The Biology of Cancer
The more we come to understand about the biology of cancer, the more possible personalized cancer treatment becomes. Caris Molecular Intelligence™ Service provides doctors with the clinically relevant information necessary to individualize cancer treatment.
Tumor cells are elusive and aggressive, with each patient’s cancer requiring unique and differing approaches to treatment. In order to stop their growth, we must first understand them.
Self-sufficiency in growth signaling
While normal cells require mitogenic growth signals to proliferate, tumor cells produce many of their own growth signals, which release them from dependence on growth signals from the normal tissue microenvironment.
Insensitivity to antigrowth signals
In normal tissue, multiple cytostatic antigrowth signals maintain cellular quiescence and tissue homeostasis. By avoiding these signals, tumor cells are allowed to proliferate.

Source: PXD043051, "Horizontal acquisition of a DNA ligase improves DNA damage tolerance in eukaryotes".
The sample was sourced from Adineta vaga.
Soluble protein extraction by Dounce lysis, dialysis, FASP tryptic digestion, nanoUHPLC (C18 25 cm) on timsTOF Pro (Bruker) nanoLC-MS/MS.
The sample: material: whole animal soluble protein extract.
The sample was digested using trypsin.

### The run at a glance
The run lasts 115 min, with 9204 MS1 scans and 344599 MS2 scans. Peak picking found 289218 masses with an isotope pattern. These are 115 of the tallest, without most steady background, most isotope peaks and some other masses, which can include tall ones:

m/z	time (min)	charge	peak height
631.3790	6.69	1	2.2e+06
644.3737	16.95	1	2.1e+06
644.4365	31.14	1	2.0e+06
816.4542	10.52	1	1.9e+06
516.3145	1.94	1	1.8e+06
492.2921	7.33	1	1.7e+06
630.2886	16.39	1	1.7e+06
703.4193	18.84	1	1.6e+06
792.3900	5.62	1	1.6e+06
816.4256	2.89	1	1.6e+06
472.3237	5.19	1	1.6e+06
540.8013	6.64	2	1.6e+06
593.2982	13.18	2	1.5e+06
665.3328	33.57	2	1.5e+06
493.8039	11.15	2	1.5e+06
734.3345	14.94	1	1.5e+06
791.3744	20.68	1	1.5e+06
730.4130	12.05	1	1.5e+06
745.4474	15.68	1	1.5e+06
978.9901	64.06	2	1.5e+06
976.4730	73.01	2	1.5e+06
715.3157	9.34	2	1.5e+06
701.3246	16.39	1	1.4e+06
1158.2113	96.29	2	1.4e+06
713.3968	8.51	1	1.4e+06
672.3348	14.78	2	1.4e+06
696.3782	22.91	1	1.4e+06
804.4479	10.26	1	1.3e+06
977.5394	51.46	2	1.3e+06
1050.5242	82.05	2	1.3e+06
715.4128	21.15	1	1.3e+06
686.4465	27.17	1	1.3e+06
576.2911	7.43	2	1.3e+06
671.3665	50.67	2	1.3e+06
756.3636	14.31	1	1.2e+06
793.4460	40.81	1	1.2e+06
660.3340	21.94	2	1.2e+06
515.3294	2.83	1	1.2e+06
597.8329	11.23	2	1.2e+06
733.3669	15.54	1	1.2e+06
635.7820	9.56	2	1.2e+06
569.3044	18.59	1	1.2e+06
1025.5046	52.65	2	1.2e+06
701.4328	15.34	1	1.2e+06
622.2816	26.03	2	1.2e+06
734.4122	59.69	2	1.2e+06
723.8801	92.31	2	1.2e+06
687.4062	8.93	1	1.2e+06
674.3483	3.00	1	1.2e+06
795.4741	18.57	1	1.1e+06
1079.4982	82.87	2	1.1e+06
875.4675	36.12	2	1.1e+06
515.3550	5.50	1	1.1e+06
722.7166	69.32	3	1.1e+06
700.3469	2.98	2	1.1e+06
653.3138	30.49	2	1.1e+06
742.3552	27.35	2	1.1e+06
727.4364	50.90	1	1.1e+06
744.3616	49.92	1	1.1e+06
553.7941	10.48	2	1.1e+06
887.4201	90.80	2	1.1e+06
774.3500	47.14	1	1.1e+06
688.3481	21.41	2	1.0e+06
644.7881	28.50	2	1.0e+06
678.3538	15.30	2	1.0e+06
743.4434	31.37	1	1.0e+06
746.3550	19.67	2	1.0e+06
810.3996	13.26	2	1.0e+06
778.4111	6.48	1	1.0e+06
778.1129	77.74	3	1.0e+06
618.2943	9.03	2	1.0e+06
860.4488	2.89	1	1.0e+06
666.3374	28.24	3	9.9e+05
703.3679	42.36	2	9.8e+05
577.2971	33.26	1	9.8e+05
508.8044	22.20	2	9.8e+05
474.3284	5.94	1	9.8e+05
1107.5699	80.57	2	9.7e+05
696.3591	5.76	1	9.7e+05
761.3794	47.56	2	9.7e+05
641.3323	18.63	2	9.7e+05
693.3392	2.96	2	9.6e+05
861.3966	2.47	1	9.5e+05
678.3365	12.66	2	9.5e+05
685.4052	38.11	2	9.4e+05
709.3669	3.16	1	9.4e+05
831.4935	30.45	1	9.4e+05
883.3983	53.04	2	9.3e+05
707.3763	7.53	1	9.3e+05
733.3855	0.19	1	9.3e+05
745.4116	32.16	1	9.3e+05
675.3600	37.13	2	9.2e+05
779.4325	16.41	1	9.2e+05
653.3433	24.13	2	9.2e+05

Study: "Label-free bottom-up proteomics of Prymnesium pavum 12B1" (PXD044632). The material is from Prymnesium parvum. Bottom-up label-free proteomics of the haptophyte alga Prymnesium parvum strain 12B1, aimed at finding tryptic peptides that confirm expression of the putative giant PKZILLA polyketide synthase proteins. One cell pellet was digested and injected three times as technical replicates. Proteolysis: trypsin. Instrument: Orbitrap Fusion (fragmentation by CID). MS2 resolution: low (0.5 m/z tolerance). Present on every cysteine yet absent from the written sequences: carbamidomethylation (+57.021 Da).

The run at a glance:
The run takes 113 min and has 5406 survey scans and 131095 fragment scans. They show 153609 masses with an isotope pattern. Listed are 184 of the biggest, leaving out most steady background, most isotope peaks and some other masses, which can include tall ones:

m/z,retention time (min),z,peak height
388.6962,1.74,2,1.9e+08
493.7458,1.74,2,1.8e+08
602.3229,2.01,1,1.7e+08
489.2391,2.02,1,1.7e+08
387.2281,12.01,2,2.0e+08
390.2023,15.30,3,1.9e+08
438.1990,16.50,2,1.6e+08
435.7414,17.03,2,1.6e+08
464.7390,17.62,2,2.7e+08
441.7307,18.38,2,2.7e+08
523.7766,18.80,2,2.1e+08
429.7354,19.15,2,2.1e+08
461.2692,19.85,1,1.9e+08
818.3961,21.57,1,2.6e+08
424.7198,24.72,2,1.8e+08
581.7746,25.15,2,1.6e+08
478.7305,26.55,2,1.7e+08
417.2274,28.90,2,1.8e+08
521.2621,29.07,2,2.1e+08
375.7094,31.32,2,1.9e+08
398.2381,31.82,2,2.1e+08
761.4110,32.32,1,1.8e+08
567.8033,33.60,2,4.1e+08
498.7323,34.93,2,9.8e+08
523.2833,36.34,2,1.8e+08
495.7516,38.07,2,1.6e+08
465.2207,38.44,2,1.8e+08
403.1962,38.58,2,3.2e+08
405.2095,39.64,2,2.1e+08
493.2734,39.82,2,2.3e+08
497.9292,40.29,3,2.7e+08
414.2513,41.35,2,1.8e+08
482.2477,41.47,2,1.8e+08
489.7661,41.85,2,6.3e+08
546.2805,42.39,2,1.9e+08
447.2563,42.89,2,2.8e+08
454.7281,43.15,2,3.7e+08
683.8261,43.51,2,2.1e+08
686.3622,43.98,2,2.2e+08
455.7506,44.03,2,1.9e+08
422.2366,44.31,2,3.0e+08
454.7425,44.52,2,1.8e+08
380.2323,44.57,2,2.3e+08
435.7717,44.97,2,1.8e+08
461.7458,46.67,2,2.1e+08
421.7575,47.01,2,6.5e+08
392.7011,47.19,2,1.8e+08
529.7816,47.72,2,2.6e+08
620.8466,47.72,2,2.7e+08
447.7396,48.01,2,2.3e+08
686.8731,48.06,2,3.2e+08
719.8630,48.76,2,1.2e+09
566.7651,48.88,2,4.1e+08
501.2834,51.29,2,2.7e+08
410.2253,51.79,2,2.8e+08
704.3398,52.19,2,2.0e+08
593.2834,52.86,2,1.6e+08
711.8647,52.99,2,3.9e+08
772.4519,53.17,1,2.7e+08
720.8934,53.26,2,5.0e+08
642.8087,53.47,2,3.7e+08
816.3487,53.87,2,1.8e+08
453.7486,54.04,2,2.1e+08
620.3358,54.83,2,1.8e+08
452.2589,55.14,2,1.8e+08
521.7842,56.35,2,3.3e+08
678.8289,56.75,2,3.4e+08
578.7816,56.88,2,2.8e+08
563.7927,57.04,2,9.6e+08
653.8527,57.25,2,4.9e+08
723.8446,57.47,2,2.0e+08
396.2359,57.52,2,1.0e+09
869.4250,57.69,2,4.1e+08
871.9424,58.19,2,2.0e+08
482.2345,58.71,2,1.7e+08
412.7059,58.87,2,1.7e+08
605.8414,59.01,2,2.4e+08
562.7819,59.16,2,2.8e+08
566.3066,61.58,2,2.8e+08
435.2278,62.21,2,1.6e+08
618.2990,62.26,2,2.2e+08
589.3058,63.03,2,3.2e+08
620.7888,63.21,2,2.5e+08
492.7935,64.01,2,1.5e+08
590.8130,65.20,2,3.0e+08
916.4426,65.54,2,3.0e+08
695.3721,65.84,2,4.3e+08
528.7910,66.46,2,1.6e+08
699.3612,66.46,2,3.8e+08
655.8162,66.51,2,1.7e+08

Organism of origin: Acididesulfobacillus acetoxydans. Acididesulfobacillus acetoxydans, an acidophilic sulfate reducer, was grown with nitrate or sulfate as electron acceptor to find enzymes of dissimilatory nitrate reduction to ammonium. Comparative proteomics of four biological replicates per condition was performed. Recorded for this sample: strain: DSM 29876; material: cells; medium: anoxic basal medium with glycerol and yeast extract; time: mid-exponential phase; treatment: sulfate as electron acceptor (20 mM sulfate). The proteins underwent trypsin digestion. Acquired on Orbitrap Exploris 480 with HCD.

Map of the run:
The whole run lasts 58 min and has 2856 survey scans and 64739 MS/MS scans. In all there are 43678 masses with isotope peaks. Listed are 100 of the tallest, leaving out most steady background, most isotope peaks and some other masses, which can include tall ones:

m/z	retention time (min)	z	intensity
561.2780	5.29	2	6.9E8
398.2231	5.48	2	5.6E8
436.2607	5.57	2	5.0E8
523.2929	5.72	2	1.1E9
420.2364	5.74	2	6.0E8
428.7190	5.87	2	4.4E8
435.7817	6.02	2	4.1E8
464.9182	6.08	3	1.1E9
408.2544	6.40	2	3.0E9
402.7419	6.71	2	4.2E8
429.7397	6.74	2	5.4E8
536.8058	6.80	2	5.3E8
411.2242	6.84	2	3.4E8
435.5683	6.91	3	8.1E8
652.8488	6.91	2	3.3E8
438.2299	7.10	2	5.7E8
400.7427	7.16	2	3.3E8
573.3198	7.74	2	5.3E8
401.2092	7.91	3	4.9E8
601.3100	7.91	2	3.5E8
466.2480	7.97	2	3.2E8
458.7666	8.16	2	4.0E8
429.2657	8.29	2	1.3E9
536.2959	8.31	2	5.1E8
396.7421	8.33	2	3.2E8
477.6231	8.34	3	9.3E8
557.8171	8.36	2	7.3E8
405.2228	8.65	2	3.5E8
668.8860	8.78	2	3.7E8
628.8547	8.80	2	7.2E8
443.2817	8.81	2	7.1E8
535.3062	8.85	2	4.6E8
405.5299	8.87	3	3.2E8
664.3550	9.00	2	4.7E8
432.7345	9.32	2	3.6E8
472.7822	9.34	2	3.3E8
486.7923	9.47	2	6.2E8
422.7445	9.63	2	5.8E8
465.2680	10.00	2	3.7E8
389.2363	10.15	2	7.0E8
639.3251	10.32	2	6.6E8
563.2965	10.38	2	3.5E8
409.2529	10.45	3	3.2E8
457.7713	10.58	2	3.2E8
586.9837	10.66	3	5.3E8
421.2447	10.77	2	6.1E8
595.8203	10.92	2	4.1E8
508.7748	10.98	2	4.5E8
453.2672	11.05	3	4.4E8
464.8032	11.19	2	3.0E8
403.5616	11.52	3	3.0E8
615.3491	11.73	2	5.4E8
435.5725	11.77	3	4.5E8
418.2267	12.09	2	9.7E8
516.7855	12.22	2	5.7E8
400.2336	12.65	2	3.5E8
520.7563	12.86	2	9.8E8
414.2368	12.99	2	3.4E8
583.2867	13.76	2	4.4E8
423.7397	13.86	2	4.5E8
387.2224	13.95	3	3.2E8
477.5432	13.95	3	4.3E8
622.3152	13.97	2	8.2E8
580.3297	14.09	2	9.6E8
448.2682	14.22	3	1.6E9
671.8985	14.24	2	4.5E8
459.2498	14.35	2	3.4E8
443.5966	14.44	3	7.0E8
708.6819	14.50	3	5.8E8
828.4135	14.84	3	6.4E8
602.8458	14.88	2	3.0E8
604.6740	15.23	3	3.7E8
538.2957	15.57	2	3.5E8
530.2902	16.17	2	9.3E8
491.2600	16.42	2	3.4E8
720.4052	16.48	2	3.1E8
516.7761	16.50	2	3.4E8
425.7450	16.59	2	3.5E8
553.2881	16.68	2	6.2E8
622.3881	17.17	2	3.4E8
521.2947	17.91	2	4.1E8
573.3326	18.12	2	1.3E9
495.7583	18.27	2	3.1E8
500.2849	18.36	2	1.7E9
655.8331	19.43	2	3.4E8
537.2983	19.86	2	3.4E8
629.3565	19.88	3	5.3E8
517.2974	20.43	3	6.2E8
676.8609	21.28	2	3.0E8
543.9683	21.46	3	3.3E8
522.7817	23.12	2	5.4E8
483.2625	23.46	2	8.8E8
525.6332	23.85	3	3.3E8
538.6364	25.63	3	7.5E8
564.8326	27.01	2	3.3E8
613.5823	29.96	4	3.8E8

Invasion and metastasis
In tumor cells, proteins that normally tether cells to the surrounding cell matrix become altered, allowing the tumor cells to develop invasive or metastatic characteristics.
Increased potential for replication
Normal cells have autonomous mechanisms that limit the number of times they can replicate. In tumor cells, these mechanisms are defective, allowing them to freely replicate.
Because oxygen and nutrients supplied by the vasculature are essential for cell function and survival, tumor cells often develop enhanced angiogenic capabilities.
The tumor cell population is controlled not only by its ability to proliferate, but also by its ability to avoid apoptosis. Consequently, tumor cells are often resistant to apoptosis.